Ecological Research

, Volume 32, Issue 4, pp 547–557 | Cite as

Transpiration of trees in a cool temperate forest on Mt. Aso, Japan: comparison of model simulation and measurements

  • Yoshiyuki Miyazawa
  • Akio Inoue
  • Atsushi Maruyama
  • Kyoichi Otsuki
  • Thomas W. Giambelluca
Original Article


In the large caldera of Mt. Aso, Japan, artificial grasslands were converted into forests of different species due to the decline of the livestock industry in this region. These changes in species composition are thought to have changed not only the transpiration rates (E), but also the responses in E to variations in environmental conditions. For three introduced forest types, we monitored E using sap flux sensors and computed E with a multilayer model parameterized by independently obtained leaf-scale ecophysiological traits. Modeled E replicated the time series of measured E reasonably well, but did not reproduce a decrease in E lasting 20 days after a short rainless period in conifer plantation. Mean leaf-scale stomatal conductance of two deciduous broadleaved tree species was as low as that of trees under dry conditions in other studies, possibly an adaptation for the avoidance of excessive E during rainless periods. These results suggest that land use change influenced E and its response to the rainfall patterns of the region and that drought plays an important role in influencing species-specific E characteristics in this rainy region. The multilayer model in combination with sap flux measurements was found to be a useful tool not only for the extrapolation of E, but also for the detection of the unexpected events, as long as the measured parameter values capture the species-specific seasonality in leaf ecophysiological traits.


Drought Leaf ecophysiological traits Mt. Aso Multilayer model Transpiration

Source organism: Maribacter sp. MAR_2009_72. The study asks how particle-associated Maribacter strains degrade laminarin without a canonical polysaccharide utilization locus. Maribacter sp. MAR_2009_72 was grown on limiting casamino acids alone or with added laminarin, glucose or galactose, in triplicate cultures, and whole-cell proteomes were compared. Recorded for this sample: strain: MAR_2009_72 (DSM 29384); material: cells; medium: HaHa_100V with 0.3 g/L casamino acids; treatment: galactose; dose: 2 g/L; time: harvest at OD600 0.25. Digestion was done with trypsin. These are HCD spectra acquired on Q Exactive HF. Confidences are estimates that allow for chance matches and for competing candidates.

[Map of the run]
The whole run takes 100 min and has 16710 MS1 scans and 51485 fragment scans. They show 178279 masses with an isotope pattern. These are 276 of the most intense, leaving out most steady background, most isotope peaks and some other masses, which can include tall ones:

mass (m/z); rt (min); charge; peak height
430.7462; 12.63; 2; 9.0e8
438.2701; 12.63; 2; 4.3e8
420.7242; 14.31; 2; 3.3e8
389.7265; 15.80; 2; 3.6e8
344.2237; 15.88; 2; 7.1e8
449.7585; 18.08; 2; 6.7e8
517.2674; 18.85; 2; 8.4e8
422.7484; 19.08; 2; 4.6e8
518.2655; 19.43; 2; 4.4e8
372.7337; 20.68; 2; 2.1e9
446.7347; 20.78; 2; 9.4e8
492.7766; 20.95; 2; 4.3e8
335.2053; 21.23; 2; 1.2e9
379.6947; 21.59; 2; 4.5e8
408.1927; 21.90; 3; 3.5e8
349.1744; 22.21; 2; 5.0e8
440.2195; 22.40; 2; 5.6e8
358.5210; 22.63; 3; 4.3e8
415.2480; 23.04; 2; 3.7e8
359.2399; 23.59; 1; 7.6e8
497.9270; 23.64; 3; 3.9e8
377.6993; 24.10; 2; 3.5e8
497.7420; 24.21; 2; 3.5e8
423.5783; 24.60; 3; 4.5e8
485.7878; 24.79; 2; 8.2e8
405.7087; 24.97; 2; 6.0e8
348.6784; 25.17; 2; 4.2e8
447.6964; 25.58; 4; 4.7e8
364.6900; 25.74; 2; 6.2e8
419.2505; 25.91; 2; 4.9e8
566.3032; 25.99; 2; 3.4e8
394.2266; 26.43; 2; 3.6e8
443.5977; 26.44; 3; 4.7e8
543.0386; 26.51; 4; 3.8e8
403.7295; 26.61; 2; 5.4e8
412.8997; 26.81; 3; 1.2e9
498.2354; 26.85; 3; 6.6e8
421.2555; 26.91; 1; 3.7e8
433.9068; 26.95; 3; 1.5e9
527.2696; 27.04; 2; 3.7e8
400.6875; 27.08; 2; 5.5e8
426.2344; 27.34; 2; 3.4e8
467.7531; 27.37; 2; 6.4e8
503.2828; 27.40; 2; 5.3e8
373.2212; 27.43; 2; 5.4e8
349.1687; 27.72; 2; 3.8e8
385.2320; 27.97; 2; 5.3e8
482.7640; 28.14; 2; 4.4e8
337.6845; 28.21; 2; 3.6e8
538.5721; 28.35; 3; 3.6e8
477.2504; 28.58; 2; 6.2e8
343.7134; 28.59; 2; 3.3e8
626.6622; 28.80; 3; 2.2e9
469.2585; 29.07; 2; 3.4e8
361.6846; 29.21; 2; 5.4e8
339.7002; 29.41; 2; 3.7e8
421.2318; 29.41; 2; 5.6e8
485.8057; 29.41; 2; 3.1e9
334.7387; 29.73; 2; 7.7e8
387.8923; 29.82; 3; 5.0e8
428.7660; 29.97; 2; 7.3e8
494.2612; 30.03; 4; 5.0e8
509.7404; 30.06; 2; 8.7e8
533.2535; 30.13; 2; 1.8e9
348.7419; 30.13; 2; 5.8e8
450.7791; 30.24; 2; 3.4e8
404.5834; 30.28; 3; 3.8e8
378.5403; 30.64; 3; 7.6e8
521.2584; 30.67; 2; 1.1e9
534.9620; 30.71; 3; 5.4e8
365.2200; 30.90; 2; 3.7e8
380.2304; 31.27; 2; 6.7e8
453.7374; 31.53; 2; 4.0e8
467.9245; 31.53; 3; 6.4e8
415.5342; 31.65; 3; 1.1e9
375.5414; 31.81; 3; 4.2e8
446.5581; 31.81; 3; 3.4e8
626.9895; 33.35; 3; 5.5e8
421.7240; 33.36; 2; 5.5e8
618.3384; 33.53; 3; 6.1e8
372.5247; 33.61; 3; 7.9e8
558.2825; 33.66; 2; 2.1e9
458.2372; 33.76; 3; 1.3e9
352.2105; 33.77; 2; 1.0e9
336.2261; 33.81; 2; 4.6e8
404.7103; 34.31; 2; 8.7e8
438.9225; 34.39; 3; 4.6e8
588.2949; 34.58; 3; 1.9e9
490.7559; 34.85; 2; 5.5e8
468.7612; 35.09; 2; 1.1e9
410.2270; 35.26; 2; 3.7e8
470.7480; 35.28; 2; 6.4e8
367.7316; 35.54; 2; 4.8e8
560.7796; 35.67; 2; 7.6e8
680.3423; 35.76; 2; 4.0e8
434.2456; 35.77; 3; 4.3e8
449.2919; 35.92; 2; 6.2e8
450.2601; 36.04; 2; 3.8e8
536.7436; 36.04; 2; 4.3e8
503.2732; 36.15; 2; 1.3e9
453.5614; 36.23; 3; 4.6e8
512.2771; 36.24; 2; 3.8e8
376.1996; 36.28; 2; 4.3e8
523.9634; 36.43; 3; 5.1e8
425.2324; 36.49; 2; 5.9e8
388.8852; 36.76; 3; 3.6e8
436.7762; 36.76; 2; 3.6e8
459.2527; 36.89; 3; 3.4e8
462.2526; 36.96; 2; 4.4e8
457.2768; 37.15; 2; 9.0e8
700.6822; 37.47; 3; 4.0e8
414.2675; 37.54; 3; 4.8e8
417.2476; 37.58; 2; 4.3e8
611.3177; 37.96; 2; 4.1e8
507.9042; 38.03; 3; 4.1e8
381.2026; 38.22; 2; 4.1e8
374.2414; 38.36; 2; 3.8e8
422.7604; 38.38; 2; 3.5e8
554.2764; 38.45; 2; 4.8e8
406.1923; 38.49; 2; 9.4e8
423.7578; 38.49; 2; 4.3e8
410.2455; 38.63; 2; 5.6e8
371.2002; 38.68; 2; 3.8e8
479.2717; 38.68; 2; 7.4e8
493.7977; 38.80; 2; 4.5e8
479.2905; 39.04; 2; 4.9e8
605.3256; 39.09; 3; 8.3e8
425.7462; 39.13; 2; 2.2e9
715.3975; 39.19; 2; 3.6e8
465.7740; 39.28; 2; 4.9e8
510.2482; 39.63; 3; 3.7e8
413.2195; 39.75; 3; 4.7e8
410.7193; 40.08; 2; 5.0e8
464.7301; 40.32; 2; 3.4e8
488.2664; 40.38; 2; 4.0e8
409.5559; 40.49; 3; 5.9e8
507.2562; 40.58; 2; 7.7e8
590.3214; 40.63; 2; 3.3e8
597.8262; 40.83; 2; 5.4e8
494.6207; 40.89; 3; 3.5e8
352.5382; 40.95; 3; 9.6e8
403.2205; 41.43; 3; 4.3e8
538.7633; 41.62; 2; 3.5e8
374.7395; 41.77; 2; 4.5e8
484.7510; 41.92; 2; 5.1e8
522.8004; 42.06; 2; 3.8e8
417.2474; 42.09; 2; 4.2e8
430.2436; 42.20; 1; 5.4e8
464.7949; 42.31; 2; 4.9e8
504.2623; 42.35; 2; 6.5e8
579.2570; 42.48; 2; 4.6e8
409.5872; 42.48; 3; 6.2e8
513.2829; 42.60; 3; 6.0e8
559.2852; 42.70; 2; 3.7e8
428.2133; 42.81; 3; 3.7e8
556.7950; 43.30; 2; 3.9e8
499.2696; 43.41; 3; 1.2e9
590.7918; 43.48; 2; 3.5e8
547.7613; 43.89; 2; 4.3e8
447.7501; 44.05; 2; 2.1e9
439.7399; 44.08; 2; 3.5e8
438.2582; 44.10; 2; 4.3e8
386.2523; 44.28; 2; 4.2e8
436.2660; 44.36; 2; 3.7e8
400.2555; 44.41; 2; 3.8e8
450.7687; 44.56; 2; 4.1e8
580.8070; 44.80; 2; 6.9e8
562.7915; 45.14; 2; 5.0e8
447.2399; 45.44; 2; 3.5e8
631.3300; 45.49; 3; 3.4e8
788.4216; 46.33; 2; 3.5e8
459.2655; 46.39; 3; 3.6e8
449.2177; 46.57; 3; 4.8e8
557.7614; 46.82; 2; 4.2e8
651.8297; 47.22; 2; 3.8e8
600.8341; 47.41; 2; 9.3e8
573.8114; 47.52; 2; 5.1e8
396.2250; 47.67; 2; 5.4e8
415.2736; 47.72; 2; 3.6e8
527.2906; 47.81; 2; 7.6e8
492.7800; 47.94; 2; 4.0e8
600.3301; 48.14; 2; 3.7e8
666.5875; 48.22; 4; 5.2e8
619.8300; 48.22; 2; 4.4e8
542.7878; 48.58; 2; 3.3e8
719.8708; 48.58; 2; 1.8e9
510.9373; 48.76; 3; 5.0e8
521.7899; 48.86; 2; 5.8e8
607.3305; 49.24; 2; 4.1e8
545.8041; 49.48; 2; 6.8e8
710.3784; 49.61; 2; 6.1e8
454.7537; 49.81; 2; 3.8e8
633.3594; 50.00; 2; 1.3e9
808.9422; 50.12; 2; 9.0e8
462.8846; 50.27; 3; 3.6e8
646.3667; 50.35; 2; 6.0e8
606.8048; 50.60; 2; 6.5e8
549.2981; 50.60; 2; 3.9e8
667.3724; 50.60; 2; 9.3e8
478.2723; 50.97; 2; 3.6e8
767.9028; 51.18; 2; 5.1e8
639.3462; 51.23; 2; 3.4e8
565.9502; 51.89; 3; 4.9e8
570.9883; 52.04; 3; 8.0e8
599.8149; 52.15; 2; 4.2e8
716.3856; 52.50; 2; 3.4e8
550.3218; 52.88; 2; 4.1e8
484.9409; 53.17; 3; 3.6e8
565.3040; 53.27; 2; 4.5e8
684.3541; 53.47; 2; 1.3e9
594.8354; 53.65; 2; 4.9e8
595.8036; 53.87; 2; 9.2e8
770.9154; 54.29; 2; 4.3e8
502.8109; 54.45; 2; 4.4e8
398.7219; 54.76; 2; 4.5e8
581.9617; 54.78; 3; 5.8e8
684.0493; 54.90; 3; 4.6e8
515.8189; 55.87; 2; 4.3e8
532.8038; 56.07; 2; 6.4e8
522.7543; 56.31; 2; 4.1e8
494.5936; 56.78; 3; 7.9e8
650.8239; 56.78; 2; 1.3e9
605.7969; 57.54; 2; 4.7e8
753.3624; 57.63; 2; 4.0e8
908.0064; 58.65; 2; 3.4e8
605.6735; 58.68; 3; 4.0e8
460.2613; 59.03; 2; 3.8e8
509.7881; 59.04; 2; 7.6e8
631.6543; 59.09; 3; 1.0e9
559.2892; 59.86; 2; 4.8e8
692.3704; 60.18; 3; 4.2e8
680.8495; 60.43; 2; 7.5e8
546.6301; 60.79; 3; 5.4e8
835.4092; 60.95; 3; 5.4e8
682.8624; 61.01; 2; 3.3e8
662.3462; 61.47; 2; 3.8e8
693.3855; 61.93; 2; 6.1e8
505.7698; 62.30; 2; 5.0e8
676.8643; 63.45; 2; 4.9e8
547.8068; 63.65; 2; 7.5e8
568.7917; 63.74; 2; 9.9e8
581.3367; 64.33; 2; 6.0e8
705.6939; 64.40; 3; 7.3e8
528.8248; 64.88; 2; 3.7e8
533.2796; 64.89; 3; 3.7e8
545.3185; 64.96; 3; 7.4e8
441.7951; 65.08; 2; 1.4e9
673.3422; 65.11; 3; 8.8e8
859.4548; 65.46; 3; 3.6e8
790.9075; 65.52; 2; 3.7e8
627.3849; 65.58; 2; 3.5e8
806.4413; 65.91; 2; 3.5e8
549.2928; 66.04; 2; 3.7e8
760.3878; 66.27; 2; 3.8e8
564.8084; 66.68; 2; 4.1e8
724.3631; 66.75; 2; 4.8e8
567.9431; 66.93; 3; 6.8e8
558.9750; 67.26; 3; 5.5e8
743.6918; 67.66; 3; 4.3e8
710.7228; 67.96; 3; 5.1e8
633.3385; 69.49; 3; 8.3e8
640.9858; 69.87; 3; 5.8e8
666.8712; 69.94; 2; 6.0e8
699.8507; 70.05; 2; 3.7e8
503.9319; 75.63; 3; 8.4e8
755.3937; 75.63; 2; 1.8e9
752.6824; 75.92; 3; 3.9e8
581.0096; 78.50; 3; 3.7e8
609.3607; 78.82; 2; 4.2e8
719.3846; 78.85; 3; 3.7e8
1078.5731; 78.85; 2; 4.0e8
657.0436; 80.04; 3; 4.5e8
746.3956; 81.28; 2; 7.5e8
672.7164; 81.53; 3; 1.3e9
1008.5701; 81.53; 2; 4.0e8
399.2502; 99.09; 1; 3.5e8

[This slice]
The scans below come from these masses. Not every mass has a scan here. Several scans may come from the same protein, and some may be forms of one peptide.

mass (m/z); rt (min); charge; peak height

We thank Keiji Nakashima for the preparation of this study, staff of the Aso Nature Conservation Office (Ministry of Environments) for their support in securing permission for field research in Aso-Kuju National Park. We also thank the staffs of Minami-Aso Visitor Center, Kyukamura Minami-Aso, Stock-farming Association of Nakamatsu and Kobori, and Aso Green Stock for the use of the field sites. Dr. Yoshitaka Takahasi (NARO), Aso Grassland Restoration Committee and Kumamoto Ground Water Foundation provided information about the history and the social basis for the land cover changes in the Aso region. Drs. Ryuji Ichihasi, Yoshitoshi Uehara, Fumiko Iwanaga and Kenichi Shinozuka supported the field work for the monitoring of sap flux and environmental variables.

Compliance with ethical standards

Conflict of interest

The authors declared that they have no conflict of interest.


This study was supported by the Environment Research and Technology Development Fund of the Ministry of the Environment, Japan (4RF-1301 to YM) and JSPS (26292088 to AI) which funded the cost of field trips and maintenance of instruments.

Supplementary material

11284_2017_1471_MOESM1_ESM.pdf (270 kb)
Supplementary material 1 (PDF 269 kb)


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Copyright information

© The Ecological Society of Japan 2017

Authors and Affiliations

  • Yoshiyuki Miyazawa
    • 1
    • 2
  • Akio Inoue
    • 3
  • Atsushi Maruyama
    • 4
    • 5
  • Kyoichi Otsuki
    • 2
    • 6
  • Thomas W. Giambelluca
    • 1
  1. 1.Geography DepartmentUniversity of Hawai‘i at MānoaHonoluluUSA
  2. 2.Research Institute for East Asia EnvironmentsKyushu UniversityFukuokaJapan
  3. 3.Faculty of Environmental and Symbiotic SciencesPrefectural University of KumamotoKumamotoJapan
  4. 4.National Agriculture and Food OrganizationTsukubaJapan
  5. 5.Institute for Agro-Environmental SciencesNational Agriculture and Food OrganizationTsukubaJapan
  6. 6.Kasuya Research ForestKyushu University, 394 TsuhaguroFukuokaJapan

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